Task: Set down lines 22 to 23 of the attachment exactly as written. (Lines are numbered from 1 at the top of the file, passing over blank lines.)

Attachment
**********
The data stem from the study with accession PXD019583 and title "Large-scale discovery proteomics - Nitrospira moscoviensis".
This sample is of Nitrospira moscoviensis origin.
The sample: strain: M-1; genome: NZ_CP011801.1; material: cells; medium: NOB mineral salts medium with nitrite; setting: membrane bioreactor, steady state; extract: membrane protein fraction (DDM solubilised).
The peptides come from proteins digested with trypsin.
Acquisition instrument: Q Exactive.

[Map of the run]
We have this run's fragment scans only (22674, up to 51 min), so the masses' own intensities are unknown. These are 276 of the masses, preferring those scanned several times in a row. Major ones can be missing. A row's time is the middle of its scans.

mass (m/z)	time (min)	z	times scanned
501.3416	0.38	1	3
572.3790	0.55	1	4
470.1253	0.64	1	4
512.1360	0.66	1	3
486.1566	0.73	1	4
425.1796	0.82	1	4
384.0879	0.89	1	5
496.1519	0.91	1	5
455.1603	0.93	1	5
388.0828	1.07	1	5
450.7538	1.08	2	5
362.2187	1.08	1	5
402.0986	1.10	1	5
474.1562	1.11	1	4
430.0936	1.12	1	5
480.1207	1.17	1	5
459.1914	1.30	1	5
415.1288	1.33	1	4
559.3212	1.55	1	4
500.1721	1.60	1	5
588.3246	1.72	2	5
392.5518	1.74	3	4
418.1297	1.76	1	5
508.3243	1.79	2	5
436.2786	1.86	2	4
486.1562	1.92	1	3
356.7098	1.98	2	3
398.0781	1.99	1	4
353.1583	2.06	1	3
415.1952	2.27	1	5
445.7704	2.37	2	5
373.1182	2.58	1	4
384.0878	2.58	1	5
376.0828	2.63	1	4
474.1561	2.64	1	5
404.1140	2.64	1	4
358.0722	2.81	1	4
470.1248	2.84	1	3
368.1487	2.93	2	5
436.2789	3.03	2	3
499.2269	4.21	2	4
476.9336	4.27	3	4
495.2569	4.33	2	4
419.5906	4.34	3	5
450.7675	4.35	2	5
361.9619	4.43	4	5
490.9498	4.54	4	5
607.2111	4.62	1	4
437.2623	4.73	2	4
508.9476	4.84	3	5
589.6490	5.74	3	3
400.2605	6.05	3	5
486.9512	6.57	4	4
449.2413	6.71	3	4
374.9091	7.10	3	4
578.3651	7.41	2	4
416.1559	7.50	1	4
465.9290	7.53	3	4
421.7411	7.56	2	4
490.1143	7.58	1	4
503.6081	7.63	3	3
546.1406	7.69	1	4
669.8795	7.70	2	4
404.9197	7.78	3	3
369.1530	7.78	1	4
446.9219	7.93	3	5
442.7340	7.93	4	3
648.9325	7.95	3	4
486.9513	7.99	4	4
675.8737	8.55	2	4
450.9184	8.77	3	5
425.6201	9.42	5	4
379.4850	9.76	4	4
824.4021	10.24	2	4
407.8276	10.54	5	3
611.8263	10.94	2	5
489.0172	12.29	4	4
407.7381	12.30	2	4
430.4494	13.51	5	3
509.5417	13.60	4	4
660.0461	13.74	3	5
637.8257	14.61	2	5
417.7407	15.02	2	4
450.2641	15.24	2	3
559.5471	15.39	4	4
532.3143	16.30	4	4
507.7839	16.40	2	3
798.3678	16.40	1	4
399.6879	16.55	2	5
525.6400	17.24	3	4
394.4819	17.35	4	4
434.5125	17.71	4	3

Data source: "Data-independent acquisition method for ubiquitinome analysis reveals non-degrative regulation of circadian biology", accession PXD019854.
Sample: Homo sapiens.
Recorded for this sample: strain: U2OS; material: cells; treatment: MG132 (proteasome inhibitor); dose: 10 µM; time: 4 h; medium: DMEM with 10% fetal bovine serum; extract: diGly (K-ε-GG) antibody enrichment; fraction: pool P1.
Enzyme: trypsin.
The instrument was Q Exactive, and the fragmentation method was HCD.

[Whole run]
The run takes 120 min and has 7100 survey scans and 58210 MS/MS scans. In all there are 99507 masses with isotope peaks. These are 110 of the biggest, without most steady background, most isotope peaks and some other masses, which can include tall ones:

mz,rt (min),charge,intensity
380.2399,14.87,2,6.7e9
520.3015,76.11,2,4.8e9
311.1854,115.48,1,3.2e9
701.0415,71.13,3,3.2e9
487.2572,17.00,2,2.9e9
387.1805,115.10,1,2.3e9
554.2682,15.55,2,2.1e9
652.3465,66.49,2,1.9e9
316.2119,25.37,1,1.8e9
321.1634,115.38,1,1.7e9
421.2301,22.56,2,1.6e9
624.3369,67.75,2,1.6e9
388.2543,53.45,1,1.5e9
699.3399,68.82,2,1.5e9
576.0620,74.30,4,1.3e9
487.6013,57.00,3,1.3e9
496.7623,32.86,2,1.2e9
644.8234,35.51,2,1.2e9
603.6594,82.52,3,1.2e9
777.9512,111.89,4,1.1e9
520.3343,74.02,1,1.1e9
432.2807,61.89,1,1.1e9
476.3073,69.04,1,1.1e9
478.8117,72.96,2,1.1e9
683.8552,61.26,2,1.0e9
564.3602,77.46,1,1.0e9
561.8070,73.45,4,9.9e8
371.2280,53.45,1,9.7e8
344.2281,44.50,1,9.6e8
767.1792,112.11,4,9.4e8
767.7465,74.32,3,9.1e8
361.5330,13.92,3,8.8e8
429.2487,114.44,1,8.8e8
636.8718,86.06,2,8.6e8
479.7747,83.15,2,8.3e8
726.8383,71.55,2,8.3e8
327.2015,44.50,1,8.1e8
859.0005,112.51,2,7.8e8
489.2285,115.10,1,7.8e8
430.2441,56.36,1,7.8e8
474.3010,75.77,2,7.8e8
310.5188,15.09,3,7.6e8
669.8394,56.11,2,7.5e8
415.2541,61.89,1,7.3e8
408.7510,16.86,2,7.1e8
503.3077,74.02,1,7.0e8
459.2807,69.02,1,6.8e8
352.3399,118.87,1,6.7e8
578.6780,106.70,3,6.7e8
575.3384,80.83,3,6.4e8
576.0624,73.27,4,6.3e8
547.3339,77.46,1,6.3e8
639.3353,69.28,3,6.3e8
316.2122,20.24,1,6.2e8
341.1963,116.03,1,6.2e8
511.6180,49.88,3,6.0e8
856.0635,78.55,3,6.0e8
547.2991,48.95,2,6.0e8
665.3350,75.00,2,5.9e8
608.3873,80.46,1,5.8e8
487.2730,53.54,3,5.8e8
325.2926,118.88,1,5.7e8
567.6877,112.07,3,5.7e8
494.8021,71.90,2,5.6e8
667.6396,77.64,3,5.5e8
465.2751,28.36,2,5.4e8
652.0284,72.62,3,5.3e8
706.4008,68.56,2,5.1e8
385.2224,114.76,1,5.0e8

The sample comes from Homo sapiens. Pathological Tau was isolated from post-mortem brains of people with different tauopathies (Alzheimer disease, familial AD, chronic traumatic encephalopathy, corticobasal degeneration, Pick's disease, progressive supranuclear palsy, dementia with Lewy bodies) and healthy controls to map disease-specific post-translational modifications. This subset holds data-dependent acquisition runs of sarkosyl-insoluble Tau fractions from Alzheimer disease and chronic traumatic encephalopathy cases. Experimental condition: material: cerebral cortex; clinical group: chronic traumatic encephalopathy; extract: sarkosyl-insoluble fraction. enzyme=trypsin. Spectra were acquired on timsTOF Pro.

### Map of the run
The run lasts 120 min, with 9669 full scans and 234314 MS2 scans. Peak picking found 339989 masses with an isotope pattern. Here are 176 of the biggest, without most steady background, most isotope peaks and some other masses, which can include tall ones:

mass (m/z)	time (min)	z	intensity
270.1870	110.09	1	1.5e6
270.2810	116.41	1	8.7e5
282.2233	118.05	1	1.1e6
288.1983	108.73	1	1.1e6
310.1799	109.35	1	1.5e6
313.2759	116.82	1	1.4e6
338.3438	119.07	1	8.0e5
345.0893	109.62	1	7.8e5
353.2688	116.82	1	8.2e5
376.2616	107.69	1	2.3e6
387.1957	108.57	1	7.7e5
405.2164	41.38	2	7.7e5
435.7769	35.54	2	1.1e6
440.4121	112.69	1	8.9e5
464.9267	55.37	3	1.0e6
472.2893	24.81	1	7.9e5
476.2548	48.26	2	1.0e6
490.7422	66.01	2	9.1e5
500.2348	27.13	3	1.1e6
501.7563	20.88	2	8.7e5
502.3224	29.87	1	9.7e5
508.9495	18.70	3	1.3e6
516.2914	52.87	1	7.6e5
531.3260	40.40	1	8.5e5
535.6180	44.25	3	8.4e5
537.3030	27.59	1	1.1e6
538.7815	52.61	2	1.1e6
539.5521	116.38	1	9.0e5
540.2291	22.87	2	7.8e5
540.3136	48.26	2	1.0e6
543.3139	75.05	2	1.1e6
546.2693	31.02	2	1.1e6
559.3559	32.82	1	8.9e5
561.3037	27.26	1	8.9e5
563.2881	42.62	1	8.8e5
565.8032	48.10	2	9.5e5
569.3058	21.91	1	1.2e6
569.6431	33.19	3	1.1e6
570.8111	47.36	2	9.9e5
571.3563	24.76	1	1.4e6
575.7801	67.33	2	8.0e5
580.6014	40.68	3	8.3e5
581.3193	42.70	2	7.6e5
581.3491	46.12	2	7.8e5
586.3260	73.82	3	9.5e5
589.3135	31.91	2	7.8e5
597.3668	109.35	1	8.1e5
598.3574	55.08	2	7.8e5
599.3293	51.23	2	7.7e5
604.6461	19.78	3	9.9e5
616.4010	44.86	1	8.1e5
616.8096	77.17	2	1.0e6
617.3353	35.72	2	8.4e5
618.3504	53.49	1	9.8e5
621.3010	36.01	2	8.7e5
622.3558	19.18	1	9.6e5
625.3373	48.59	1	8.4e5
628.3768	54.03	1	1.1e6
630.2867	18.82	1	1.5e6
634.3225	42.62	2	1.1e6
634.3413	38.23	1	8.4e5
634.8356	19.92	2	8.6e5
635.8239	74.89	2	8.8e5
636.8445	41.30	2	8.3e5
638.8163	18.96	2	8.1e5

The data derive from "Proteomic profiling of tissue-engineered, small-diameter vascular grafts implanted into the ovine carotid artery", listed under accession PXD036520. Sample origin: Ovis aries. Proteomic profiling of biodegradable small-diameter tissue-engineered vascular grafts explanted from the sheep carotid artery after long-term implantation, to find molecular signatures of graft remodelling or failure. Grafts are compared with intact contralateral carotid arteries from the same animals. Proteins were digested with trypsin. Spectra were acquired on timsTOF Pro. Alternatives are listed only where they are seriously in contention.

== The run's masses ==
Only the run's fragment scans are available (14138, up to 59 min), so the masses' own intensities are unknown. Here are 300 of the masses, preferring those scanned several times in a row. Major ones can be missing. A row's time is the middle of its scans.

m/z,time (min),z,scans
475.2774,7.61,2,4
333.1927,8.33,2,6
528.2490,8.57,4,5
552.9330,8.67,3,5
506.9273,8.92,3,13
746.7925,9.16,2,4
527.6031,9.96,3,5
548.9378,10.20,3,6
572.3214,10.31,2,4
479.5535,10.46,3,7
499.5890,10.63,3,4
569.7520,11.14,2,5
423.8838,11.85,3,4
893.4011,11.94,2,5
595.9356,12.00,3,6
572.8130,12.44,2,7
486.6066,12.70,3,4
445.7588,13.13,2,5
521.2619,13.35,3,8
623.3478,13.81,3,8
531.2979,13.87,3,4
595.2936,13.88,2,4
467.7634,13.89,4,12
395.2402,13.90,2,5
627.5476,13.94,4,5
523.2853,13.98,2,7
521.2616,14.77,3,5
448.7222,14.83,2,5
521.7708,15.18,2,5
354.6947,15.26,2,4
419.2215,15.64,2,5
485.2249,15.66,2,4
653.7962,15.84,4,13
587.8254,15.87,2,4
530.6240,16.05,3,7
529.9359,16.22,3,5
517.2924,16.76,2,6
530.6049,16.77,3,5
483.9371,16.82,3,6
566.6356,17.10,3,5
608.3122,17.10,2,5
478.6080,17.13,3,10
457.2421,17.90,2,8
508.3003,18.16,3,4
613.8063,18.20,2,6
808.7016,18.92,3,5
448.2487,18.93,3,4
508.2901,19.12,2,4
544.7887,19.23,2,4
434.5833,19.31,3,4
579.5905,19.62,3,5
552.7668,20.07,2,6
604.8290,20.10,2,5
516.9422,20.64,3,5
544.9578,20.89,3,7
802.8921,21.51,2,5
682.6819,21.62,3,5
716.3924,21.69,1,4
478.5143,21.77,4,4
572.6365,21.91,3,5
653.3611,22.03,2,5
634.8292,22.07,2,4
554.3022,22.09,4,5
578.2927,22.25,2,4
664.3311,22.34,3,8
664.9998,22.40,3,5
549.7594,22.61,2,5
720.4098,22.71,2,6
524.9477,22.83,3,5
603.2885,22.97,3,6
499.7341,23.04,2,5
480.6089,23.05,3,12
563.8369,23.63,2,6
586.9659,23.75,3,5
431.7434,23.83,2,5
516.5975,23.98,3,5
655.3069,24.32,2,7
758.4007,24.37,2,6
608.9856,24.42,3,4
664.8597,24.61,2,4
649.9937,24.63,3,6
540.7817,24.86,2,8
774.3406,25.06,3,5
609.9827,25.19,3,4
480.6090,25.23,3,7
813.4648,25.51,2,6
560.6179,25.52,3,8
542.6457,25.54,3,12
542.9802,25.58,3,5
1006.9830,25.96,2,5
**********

474.1562	1.11	1	4
430.0936	1.12	1	5